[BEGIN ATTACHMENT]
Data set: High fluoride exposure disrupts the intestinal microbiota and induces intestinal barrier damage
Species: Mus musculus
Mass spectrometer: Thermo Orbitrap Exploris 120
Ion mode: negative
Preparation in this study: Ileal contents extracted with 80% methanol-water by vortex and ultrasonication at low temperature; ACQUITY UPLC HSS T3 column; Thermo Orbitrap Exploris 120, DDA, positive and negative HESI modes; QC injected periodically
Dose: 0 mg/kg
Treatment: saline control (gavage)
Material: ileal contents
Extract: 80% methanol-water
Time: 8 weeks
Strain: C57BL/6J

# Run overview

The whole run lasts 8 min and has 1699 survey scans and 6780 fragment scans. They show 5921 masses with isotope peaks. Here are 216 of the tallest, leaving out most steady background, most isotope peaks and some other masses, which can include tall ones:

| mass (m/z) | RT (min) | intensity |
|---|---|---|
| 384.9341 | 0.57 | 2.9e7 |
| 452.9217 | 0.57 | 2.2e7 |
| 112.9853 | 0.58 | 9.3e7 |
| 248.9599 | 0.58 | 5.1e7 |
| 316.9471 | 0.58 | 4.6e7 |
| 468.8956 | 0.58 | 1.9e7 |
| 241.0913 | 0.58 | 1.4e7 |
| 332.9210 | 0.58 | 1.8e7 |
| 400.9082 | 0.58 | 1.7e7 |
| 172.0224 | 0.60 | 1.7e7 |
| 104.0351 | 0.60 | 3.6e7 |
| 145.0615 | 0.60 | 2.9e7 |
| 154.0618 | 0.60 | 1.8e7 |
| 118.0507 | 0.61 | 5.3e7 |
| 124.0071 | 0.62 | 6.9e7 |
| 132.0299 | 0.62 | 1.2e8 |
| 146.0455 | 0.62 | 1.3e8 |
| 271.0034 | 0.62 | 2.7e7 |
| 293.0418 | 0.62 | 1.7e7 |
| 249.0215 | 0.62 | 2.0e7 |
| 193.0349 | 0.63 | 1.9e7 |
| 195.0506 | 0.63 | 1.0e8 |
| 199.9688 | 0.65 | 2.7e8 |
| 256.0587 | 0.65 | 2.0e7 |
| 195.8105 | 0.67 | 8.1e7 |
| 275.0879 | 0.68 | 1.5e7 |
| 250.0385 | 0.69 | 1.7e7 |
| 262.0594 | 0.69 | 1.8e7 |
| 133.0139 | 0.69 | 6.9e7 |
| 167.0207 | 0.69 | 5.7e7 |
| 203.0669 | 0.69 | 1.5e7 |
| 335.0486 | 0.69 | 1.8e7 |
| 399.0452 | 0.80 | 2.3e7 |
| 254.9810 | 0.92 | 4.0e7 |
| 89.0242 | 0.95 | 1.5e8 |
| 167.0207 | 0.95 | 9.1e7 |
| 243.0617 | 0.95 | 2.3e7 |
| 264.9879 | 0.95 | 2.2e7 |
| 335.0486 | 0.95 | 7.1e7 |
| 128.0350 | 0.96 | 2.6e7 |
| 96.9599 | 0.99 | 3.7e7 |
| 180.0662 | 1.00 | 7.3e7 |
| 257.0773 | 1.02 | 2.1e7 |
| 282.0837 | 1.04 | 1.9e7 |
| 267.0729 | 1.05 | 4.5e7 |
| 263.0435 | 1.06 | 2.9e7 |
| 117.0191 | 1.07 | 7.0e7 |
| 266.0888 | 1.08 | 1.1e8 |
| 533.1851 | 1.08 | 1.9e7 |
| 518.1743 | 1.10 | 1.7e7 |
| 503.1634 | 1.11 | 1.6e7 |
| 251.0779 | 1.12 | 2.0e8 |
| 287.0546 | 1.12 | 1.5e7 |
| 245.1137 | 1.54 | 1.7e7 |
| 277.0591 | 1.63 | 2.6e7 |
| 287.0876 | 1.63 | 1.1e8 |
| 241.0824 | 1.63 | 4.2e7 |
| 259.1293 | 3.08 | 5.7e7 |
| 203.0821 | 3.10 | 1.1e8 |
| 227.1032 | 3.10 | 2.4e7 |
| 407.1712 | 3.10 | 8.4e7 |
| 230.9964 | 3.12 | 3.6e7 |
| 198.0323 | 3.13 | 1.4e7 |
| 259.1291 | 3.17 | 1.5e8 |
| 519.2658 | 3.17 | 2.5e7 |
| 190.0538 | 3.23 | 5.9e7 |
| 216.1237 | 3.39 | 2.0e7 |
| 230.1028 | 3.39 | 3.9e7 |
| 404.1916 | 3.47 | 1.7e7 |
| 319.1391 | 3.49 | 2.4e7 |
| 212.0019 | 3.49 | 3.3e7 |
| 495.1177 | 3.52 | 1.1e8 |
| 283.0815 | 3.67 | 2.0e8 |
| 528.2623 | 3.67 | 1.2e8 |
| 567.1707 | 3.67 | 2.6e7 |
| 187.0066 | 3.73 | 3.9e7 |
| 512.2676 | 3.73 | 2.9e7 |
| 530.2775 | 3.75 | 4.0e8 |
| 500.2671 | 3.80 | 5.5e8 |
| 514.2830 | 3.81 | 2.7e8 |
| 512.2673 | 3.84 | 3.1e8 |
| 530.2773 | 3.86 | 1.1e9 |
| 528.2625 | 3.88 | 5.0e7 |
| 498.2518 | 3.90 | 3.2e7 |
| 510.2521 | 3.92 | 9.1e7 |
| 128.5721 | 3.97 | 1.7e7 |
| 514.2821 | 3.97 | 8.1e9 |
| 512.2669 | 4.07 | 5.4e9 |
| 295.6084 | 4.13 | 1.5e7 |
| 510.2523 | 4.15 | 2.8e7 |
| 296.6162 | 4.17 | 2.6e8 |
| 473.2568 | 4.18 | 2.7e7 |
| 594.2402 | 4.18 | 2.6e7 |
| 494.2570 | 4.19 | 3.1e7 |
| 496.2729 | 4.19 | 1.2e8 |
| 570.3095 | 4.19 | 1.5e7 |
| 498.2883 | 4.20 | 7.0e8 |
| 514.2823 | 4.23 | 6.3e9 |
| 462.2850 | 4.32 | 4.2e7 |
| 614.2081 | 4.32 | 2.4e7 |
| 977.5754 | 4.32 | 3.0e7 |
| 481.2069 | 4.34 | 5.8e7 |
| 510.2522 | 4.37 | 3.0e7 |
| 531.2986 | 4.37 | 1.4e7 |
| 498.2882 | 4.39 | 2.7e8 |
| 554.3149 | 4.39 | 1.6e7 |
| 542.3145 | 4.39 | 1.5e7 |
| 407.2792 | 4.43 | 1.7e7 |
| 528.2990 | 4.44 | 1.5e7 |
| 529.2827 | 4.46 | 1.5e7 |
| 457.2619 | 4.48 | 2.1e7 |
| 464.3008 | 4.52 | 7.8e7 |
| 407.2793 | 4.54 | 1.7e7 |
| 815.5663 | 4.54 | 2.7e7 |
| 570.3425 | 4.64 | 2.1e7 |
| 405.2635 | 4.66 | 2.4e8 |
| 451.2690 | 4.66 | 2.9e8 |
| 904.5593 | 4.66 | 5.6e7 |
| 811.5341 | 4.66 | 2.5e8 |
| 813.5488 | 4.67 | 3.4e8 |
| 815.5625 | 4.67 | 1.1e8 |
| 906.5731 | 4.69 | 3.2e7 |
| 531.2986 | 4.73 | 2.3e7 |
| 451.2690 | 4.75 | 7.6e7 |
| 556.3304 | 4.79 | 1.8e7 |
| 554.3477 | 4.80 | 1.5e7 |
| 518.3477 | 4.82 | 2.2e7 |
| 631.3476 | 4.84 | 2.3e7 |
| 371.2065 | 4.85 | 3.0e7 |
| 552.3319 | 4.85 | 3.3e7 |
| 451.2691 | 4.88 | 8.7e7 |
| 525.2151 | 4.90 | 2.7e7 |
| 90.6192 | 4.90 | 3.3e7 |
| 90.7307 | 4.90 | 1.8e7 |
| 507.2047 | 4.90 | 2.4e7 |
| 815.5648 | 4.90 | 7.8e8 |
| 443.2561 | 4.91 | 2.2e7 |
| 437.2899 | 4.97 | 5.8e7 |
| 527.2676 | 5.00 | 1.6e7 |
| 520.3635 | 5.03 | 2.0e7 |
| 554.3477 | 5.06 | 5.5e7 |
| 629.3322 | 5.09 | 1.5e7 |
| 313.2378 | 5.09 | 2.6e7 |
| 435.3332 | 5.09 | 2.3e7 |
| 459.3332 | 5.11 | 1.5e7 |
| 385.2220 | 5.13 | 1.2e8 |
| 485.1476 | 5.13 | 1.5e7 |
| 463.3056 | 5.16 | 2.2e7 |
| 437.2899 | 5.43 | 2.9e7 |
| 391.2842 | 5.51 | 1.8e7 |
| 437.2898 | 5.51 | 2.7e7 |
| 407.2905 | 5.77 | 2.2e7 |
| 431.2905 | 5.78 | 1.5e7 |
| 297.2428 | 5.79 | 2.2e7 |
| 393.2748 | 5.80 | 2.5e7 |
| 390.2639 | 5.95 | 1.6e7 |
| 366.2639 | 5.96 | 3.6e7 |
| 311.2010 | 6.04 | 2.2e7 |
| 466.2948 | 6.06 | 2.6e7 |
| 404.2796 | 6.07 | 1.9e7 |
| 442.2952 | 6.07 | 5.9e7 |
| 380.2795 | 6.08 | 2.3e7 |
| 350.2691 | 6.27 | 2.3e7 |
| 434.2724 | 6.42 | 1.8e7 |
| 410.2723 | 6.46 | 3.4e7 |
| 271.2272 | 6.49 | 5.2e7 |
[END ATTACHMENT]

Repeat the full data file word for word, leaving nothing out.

Data set: High fluoride exposure disrupts the intestinal microbiota and induces intestinal barrier damage
Species: Mus musculus
Mass spectrometer: Thermo Orbitrap Exploris 120
Ion mode: negative
Preparation in this study: Ileal contents extracted with 80% methanol-water by vortex and ultrasonication at low temperature; ACQUITY UPLC HSS T3 column; Thermo Orbitrap Exploris 120, DDA, positive and negative HESI modes; QC injected periodically
Dose: 0 mg/kg
Treatment: saline control (gavage)
Material: ileal contents
Extract: 80% methanol-water
Time: 8 weeks
Strain: C57BL/6J

# Run overview

The whole run lasts 8 min and has 1699 survey scans and 6780 fragment scans. They show 5921 masses with isotope peaks. Here are 216 of the tallest, leaving out most steady background, most isotope peaks and some other masses, which can include tall ones:

| mass (m/z) | RT (min) | intensity |
|---|---|---|
| 384.9341 | 0.57 | 2.9e7 |
| 452.9217 | 0.57 | 2.2e7 |
| 112.9853 | 0.58 | 9.3e7 |
| 248.9599 | 0.58 | 5.1e7 |
| 316.9471 | 0.58 | 4.6e7 |
| 468.8956 | 0.58 | 1.9e7 |
| 241.0913 | 0.58 | 1.4e7 |
| 332.9210 | 0.58 | 1.8e7 |
| 400.9082 | 0.58 | 1.7e7 |
| 172.0224 | 0.60 | 1.7e7 |
| 104.0351 | 0.60 | 3.6e7 |
| 145.0615 | 0.60 | 2.9e7 |
| 154.0618 | 0.60 | 1.8e7 |
| 118.0507 | 0.61 | 5.3e7 |
| 124.0071 | 0.62 | 6.9e7 |
| 132.0299 | 0.62 | 1.2e8 |
| 146.0455 | 0.62 | 1.3e8 |
| 271.0034 | 0.62 | 2.7e7 |
| 293.0418 | 0.62 | 1.7e7 |
| 249.0215 | 0.62 | 2.0e7 |
| 193.0349 | 0.63 | 1.9e7 |
| 195.0506 | 0.63 | 1.0e8 |
| 199.9688 | 0.65 | 2.7e8 |
| 256.0587 | 0.65 | 2.0e7 |
| 195.8105 | 0.67 | 8.1e7 |
| 275.0879 | 0.68 | 1.5e7 |
| 250.0385 | 0.69 | 1.7e7 |
| 262.0594 | 0.69 | 1.8e7 |
| 133.0139 | 0.69 | 6.9e7 |
| 167.0207 | 0.69 | 5.7e7 |
| 203.0669 | 0.69 | 1.5e7 |
| 335.0486 | 0.69 | 1.8e7 |
| 399.0452 | 0.80 | 2.3e7 |
| 254.9810 | 0.92 | 4.0e7 |
| 89.0242 | 0.95 | 1.5e8 |
| 167.0207 | 0.95 | 9.1e7 |
| 243.0617 | 0.95 | 2.3e7 |
| 264.9879 | 0.95 | 2.2e7 |
| 335.0486 | 0.95 | 7.1e7 |
| 128.0350 | 0.96 | 2.6e7 |
| 96.9599 | 0.99 | 3.7e7 |
| 180.0662 | 1.00 | 7.3e7 |
| 257.0773 | 1.02 | 2.1e7 |
| 282.0837 | 1.04 | 1.9e7 |
| 267.0729 | 1.05 | 4.5e7 |
| 263.0435 | 1.06 | 2.9e7 |
| 117.0191 | 1.07 | 7.0e7 |
| 266.0888 | 1.08 | 1.1e8 |
| 533.1851 | 1.08 | 1.9e7 |
| 518.1743 | 1.10 | 1.7e7 |
| 503.1634 | 1.11 | 1.6e7 |
| 251.0779 | 1.12 | 2.0e8 |
| 287.0546 | 1.12 | 1.5e7 |
| 245.1137 | 1.54 | 1.7e7 |
| 277.0591 | 1.63 | 2.6e7 |
| 287.0876 | 1.63 | 1.1e8 |
| 241.0824 | 1.63 | 4.2e7 |
| 259.1293 | 3.08 | 5.7e7 |
| 203.0821 | 3.10 | 1.1e8 |
| 227.1032 | 3.10 | 2.4e7 |
| 407.1712 | 3.10 | 8.4e7 |
| 230.9964 | 3.12 | 3.6e7 |
| 198.0323 | 3.13 | 1.4e7 |
| 259.1291 | 3.17 | 1.5e8 |
| 519.2658 | 3.17 | 2.5e7 |
| 190.0538 | 3.23 | 5.9e7 |
| 216.1237 | 3.39 | 2.0e7 |
| 230.1028 | 3.39 | 3.9e7 |
| 404.1916 | 3.47 | 1.7e7 |
| 319.1391 | 3.49 | 2.4e7 |
| 212.0019 | 3.49 | 3.3e7 |
| 495.1177 | 3.52 | 1.1e8 |
| 283.0815 | 3.67 | 2.0e8 |
| 528.2623 | 3.67 | 1.2e8 |
| 567.1707 | 3.67 | 2.6e7 |
| 187.0066 | 3.73 | 3.9e7 |
| 512.2676 | 3.73 | 2.9e7 |
| 530.2775 | 3.75 | 4.0e8 |
| 500.2671 | 3.80 | 5.5e8 |
| 514.2830 | 3.81 | 2.7e8 |
| 512.2673 | 3.84 | 3.1e8 |
| 530.2773 | 3.86 | 1.1e9 |
| 528.2625 | 3.88 | 5.0e7 |
| 498.2518 | 3.90 | 3.2e7 |
| 510.2521 | 3.92 | 9.1e7 |
| 128.5721 | 3.97 | 1.7e7 |
| 514.2821 | 3.97 | 8.1e9 |
| 512.2669 | 4.07 | 5.4e9 |
| 295.6084 | 4.13 | 1.5e7 |
| 510.2523 | 4.15 | 2.8e7 |
| 296.6162 | 4.17 | 2.6e8 |
| 473.2568 | 4.18 | 2.7e7 |
| 594.2402 | 4.18 | 2.6e7 |
| 494.2570 | 4.19 | 3.1e7 |
| 496.2729 | 4.19 | 1.2e8 |
| 570.3095 | 4.19 | 1.5e7 |
| 498.2883 | 4.20 | 7.0e8 |
| 514.2823 | 4.23 | 6.3e9 |
| 462.2850 | 4.32 | 4.2e7 |
| 614.2081 | 4.32 | 2.4e7 |
| 977.5754 | 4.32 | 3.0e7 |
| 481.2069 | 4.34 | 5.8e7 |
| 510.2522 | 4.37 | 3.0e7 |
| 531.2986 | 4.37 | 1.4e7 |
| 498.2882 | 4.39 | 2.7e8 |
| 554.3149 | 4.39 | 1.6e7 |
| 542.3145 | 4.39 | 1.5e7 |
| 407.2792 | 4.43 | 1.7e7 |
| 528.2990 | 4.44 | 1.5e7 |
| 529.2827 | 4.46 | 1.5e7 |
| 457.2619 | 4.48 | 2.1e7 |
| 464.3008 | 4.52 | 7.8e7 |
| 407.2793 | 4.54 | 1.7e7 |
| 815.5663 | 4.54 | 2.7e7 |
| 570.3425 | 4.64 | 2.1e7 |
| 405.2635 | 4.66 | 2.4e8 |
| 451.2690 | 4.66 | 2.9e8 |
| 904.5593 | 4.66 | 5.6e7 |
| 811.5341 | 4.66 | 2.5e8 |
| 813.5488 | 4.67 | 3.4e8 |
| 815.5625 | 4.67 | 1.1e8 |
| 906.5731 | 4.69 | 3.2e7 |
| 531.2986 | 4.73 | 2.3e7 |
| 451.2690 | 4.75 | 7.6e7 |
| 556.3304 | 4.79 | 1.8e7 |
| 554.3477 | 4.80 | 1.5e7 |
| 518.3477 | 4.82 | 2.2e7 |
| 631.3476 | 4.84 | 2.3e7 |
| 371.2065 | 4.85 | 3.0e7 |
| 552.3319 | 4.85 | 3.3e7 |
| 451.2691 | 4.88 | 8.7e7 |
| 525.2151 | 4.90 | 2.7e7 |
| 90.6192 | 4.90 | 3.3e7 |
| 90.7307 | 4.90 | 1.8e7 |
| 507.2047 | 4.90 | 2.4e7 |
| 815.5648 | 4.90 | 7.8e8 |
| 443.2561 | 4.91 | 2.2e7 |
| 437.2899 | 4.97 | 5.8e7 |
| 527.2676 | 5.00 | 1.6e7 |
| 520.3635 | 5.03 | 2.0e7 |
| 554.3477 | 5.06 | 5.5e7 |
| 629.3322 | 5.09 | 1.5e7 |
| 313.2378 | 5.09 | 2.6e7 |
| 435.3332 | 5.09 | 2.3e7 |
| 459.3332 | 5.11 | 1.5e7 |
| 385.2220 | 5.13 | 1.2e8 |
| 485.1476 | 5.13 | 1.5e7 |
| 463.3056 | 5.16 | 2.2e7 |
| 437.2899 | 5.43 | 2.9e7 |
| 391.2842 | 5.51 | 1.8e7 |
| 437.2898 | 5.51 | 2.7e7 |
| 407.2905 | 5.77 | 2.2e7 |
| 431.2905 | 5.78 | 1.5e7 |
| 297.2428 | 5.79 | 2.2e7 |
| 393.2748 | 5.80 | 2.5e7 |
| 390.2639 | 5.95 | 1.6e7 |
| 366.2639 | 5.96 | 3.6e7 |
| 311.2010 | 6.04 | 2.2e7 |
| 466.2948 | 6.06 | 2.6e7 |
| 404.2796 | 6.07 | 1.9e7 |
| 442.2952 | 6.07 | 5.9e7 |
| 380.2795 | 6.08 | 2.3e7 |
| 350.2691 | 6.27 | 2.3e7 |
| 434.2724 | 6.42 | 1.8e7 |
| 410.2723 | 6.46 | 3.4e7 |
| 271.2272 | 6.49 | 5.2e7 |